Through nationwide efforts such as the “Drive Sober or Get Pulled Over” awareness campaign, many Americans are reminded to avoid driving while impaired. Unfortunately, even with the number of messages visible through billboards, posters and other advertisements, many people still choose to drive after using drugs or alcohol.

The holiday season is described as one of the deadliest and most dangerous times for drivers and passengers due to the increased number of people who drive while impaired. In an effort to combat these risks, National Impaired Driving Prevention Month occurs each December to remind people why they shouldn’t risk their lives or the lives of others by driving under the influence.

Preventing impaired driving requires making a decision before substance use begins. There are many ways to avoid impaired driving, and these options are much easier to implement than you might think. National Impaired Driving Prevention Month is the perfect time to learn how to be proactive before attending your holiday gatherings.

How to Avoid Impaired Decision-Making Moments

Though substances can cause people to make poor choices, there are ways to plan ahead and reduce potential risks. People can be proactive by understanding the dangers of impaired driving and preventing themselves (and others) from driving while intoxicated. If you know that you or others will be using substances, here are a few ways to ensure everyone stays out of the driver’s seat.

Schedule a Ride From Uber, Lyft or a Taxi

Smartphone apps have made it much easier to avoid driving. Within seconds, people can request an Uber or Lyft to take them anywhere they need. These apps also allow people to schedule rides days in advance. The pickup time is a 10- or 15-minute window, depending on the app. Taxicab companies also provide these same services.

If you are going to an event where alcohol or drugs will be available, consider scheduling a Lyft or Uber for whenever you want to head home. Do the same if you are taking a prescription drug and need to run an errand or go to an event soon after using the medication. Deciding how you’ll commute and adjusting your plans while still sober is intelligent and responsible.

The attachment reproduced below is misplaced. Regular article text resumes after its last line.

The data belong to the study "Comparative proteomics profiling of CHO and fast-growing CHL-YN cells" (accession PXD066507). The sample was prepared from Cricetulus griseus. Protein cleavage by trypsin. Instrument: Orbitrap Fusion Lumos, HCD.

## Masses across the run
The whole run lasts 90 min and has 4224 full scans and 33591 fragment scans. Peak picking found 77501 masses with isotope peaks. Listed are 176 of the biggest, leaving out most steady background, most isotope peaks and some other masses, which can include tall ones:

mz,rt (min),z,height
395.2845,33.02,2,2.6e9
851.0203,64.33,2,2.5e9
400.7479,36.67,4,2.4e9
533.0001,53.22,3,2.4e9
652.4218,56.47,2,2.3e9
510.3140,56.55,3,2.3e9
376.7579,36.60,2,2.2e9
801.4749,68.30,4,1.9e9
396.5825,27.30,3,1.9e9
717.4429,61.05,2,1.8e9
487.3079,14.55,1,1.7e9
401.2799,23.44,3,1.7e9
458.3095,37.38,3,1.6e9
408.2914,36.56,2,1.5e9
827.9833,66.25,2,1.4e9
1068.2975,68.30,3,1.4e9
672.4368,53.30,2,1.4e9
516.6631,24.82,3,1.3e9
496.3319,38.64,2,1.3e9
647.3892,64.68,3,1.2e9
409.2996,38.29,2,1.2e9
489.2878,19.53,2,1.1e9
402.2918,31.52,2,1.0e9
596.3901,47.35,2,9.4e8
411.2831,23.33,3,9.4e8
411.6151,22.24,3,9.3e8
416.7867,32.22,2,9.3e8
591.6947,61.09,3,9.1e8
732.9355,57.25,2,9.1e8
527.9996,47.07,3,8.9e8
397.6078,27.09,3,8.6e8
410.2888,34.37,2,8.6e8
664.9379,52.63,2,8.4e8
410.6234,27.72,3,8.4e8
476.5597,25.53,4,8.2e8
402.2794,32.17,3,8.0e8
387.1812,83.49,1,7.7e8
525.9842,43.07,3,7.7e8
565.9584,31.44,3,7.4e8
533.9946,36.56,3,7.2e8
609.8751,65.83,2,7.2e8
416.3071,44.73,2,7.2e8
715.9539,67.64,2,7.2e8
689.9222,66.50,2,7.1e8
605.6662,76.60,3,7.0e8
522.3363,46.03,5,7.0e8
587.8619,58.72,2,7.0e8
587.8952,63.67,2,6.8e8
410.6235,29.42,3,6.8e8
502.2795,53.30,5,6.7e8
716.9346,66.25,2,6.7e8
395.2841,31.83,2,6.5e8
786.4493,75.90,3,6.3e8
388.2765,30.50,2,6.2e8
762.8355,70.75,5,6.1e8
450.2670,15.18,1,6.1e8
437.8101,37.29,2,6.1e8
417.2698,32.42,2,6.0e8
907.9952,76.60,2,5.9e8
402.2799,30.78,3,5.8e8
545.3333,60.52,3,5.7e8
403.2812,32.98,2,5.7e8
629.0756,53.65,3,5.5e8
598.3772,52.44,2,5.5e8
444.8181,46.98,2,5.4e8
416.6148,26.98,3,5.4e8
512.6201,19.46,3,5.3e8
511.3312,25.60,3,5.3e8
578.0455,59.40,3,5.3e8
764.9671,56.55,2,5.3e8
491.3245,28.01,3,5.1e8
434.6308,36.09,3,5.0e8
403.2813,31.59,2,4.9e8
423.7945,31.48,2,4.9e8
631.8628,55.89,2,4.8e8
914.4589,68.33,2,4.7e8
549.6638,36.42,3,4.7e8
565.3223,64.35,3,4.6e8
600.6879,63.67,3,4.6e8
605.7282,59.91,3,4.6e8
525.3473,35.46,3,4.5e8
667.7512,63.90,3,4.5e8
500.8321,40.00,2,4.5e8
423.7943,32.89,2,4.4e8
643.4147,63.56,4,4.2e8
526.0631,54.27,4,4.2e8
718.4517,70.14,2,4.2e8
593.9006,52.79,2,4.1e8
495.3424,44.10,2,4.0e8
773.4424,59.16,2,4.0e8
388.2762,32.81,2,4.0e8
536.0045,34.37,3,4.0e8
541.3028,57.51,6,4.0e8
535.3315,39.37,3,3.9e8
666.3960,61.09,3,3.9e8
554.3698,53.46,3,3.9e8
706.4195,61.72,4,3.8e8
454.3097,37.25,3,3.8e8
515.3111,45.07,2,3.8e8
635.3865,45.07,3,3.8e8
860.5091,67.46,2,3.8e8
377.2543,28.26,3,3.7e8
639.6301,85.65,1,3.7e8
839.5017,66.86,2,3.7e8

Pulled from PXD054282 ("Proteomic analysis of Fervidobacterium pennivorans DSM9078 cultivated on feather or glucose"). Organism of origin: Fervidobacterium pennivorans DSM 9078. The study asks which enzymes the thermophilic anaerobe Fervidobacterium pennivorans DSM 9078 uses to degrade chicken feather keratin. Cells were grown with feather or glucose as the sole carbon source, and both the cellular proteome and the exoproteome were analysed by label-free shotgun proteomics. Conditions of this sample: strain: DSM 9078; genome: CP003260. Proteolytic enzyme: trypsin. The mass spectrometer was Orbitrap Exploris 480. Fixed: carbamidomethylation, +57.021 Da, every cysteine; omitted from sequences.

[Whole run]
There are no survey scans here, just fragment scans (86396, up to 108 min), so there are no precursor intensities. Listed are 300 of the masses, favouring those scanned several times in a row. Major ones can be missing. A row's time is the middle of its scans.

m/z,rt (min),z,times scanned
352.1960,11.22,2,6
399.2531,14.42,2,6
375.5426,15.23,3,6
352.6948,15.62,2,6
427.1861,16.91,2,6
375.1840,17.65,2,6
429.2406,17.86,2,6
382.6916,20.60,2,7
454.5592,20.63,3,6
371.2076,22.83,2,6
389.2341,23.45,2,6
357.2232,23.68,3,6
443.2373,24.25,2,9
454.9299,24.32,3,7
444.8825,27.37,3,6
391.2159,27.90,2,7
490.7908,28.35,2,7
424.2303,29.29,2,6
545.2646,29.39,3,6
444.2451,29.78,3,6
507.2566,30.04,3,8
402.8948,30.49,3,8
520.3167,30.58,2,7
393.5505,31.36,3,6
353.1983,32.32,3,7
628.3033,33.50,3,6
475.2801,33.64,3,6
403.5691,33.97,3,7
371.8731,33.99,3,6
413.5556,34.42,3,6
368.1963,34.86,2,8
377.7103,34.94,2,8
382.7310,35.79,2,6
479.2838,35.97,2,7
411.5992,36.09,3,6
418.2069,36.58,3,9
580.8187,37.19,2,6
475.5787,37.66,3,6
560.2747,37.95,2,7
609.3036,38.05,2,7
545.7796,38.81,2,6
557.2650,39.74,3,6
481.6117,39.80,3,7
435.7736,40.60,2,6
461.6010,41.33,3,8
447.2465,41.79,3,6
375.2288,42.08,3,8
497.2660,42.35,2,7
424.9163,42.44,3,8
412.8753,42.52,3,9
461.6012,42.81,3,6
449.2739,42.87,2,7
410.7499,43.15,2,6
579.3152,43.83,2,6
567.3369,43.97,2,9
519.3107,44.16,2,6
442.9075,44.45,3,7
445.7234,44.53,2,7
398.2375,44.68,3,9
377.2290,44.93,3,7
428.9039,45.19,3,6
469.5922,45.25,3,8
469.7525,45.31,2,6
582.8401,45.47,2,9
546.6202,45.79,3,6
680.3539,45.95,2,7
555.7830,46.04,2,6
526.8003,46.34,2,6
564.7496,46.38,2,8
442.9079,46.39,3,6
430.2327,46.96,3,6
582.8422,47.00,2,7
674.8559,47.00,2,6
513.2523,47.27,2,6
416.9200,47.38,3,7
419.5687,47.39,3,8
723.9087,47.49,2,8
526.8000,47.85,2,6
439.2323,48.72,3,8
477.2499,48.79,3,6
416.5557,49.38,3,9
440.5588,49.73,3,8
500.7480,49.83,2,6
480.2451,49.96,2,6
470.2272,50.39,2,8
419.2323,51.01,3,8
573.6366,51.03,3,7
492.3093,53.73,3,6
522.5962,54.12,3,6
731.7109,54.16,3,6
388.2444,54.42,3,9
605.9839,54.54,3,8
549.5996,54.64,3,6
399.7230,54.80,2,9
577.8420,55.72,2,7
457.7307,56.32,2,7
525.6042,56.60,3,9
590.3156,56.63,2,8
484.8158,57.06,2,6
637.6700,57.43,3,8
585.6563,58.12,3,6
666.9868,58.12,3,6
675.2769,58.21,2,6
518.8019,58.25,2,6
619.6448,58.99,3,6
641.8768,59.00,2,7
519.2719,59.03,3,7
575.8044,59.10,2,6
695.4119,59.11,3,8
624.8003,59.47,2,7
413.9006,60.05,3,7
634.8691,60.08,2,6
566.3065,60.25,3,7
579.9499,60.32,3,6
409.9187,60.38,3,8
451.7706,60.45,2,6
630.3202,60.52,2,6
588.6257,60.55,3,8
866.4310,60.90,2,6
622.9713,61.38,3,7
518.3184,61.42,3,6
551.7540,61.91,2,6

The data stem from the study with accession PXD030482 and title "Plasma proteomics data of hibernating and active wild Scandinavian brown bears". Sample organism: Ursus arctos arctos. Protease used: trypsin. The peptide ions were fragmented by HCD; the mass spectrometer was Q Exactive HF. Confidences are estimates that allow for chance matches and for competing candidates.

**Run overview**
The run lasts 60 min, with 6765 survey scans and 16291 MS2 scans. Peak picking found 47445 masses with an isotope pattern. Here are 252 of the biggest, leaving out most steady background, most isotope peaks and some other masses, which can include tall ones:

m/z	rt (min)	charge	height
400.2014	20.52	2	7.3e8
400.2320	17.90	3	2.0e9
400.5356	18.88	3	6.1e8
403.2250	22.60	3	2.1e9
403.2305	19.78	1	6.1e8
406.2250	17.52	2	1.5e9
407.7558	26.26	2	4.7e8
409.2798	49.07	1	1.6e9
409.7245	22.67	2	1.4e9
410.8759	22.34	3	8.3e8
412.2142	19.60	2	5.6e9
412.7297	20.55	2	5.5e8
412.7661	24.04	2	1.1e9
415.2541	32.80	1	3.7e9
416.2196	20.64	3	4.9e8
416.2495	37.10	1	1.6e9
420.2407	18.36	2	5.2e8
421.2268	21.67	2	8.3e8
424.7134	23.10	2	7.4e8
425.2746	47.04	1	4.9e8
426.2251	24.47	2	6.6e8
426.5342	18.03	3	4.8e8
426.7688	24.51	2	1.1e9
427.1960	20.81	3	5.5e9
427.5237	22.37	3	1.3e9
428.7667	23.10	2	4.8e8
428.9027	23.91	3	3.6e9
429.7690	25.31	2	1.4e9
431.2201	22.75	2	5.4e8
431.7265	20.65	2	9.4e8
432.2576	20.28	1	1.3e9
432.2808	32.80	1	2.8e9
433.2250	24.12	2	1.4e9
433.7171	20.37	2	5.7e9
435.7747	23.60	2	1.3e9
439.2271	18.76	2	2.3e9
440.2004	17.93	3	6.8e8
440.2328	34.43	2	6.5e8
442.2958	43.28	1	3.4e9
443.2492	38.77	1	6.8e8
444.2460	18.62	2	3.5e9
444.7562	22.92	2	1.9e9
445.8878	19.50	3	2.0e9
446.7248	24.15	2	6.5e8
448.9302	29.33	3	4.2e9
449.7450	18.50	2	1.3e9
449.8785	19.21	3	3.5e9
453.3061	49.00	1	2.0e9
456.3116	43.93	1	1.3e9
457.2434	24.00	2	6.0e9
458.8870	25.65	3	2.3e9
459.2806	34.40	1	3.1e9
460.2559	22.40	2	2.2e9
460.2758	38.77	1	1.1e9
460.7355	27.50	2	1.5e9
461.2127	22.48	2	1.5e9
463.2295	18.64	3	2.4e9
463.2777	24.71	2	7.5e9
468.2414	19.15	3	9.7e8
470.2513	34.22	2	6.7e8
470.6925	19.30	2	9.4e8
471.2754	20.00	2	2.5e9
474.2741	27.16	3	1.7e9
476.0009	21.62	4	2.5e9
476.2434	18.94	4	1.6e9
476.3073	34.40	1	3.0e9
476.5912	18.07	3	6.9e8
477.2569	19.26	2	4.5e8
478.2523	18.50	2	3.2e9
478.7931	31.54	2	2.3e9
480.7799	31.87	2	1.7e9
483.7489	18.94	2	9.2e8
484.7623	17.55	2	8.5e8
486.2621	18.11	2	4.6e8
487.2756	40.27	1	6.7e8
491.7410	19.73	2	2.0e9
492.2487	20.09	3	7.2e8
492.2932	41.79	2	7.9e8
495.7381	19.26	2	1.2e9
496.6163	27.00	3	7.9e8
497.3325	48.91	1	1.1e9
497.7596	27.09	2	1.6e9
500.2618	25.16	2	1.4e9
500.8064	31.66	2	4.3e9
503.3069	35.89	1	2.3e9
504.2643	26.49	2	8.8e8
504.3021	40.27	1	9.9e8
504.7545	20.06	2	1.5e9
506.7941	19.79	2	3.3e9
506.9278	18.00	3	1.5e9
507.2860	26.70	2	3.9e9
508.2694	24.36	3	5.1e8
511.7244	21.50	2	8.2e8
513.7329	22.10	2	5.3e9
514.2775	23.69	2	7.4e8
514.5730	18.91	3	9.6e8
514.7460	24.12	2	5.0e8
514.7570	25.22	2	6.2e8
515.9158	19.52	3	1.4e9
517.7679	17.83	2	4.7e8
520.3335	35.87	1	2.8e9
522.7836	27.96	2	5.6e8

Make Plans for a Sober Driver

For a group of friends who are going out drinking, one of the most popular plans is to designate someone as a sober driver. This person enjoys the night sober to ensure the safety of themselves and their friends. Handling this role might seem unexciting, but doing so can save lives.

If you drive yourself to a social gathering, reach out to someone before you begin drinking and see if they can provide you a ride to your next destination. Establishing a sober driver ahead of time is another example of being proactive and making an unimpaired decision.

Give Your Keys to a Friend

Before you begin drinking alcohol, hand your car keys to a trusted friend who will remain sober. Ask them to hold onto your keys until they are certain that you’re sober enough to drive. Doing so ensures that you will manage your substance use or find alternative transportation to your next destination.

If you are the sober one and your friend is impaired, do the same courtesy for them. Request that you hold onto their keys, even if it aggravates your friend. The alternative is much worse — they could drive impaired and potentially hurt themselves or others.

Why Do People Drive Drunk?

According to the National Highway Traffic Safety Administration, there were 10,874 deaths caused by alcohol-impaired driving in 2017. In addition, 21.4 million Americans aged 16 and up drove under the influence of alcohol in 2017, and 12.8 million drove under the influence of illicit drugs.

Even if the statistics suggest otherwise, many teenagers and adults do understand the risks associated with impaired driving. They also know that impaired driving is one of the leading causes of deaths, that it is illegal, and that they can still be arrested even if they don’t get into an accident. However, many of these same people will still drive after having a few drinks.

Some of the reasons these people get behind the wheel after using substances include:

  • Being unaware of how impaired they are
  • Believing they can safely drive despite their impairment
  • Thinking they will not get caught by law enforcement
  • Not wanting to leave their vehicle overnight at an unusual location, or the inconvenience of having to get it the next day
  • Wanting to be somewhere by a specific time, or to return home immediately

All of these reasons are influenced by the impaired decision-making skills caused by substance use. When someone is sober, they understand that impaired driving is a poor decision and be able to think logically about why they shouldn’t drive impaired. When that same person is impaired, they might have a different perspective or thought process that leads to driving under the influence.

Recognizing When a Substance Use Disorder Is Present

If choosing whether to drive impaired is a frequent decision for you or a loved one, then a deeper issue might be present. Regularly being too drunk or impaired to make sensible decisions about safety can be a sign of a substance use disorder. Some people have a physical or psychological dependence on substances and can spend large parts of their days affected by drugs or alcohol, which can make it difficult to travel unless they drive impaired.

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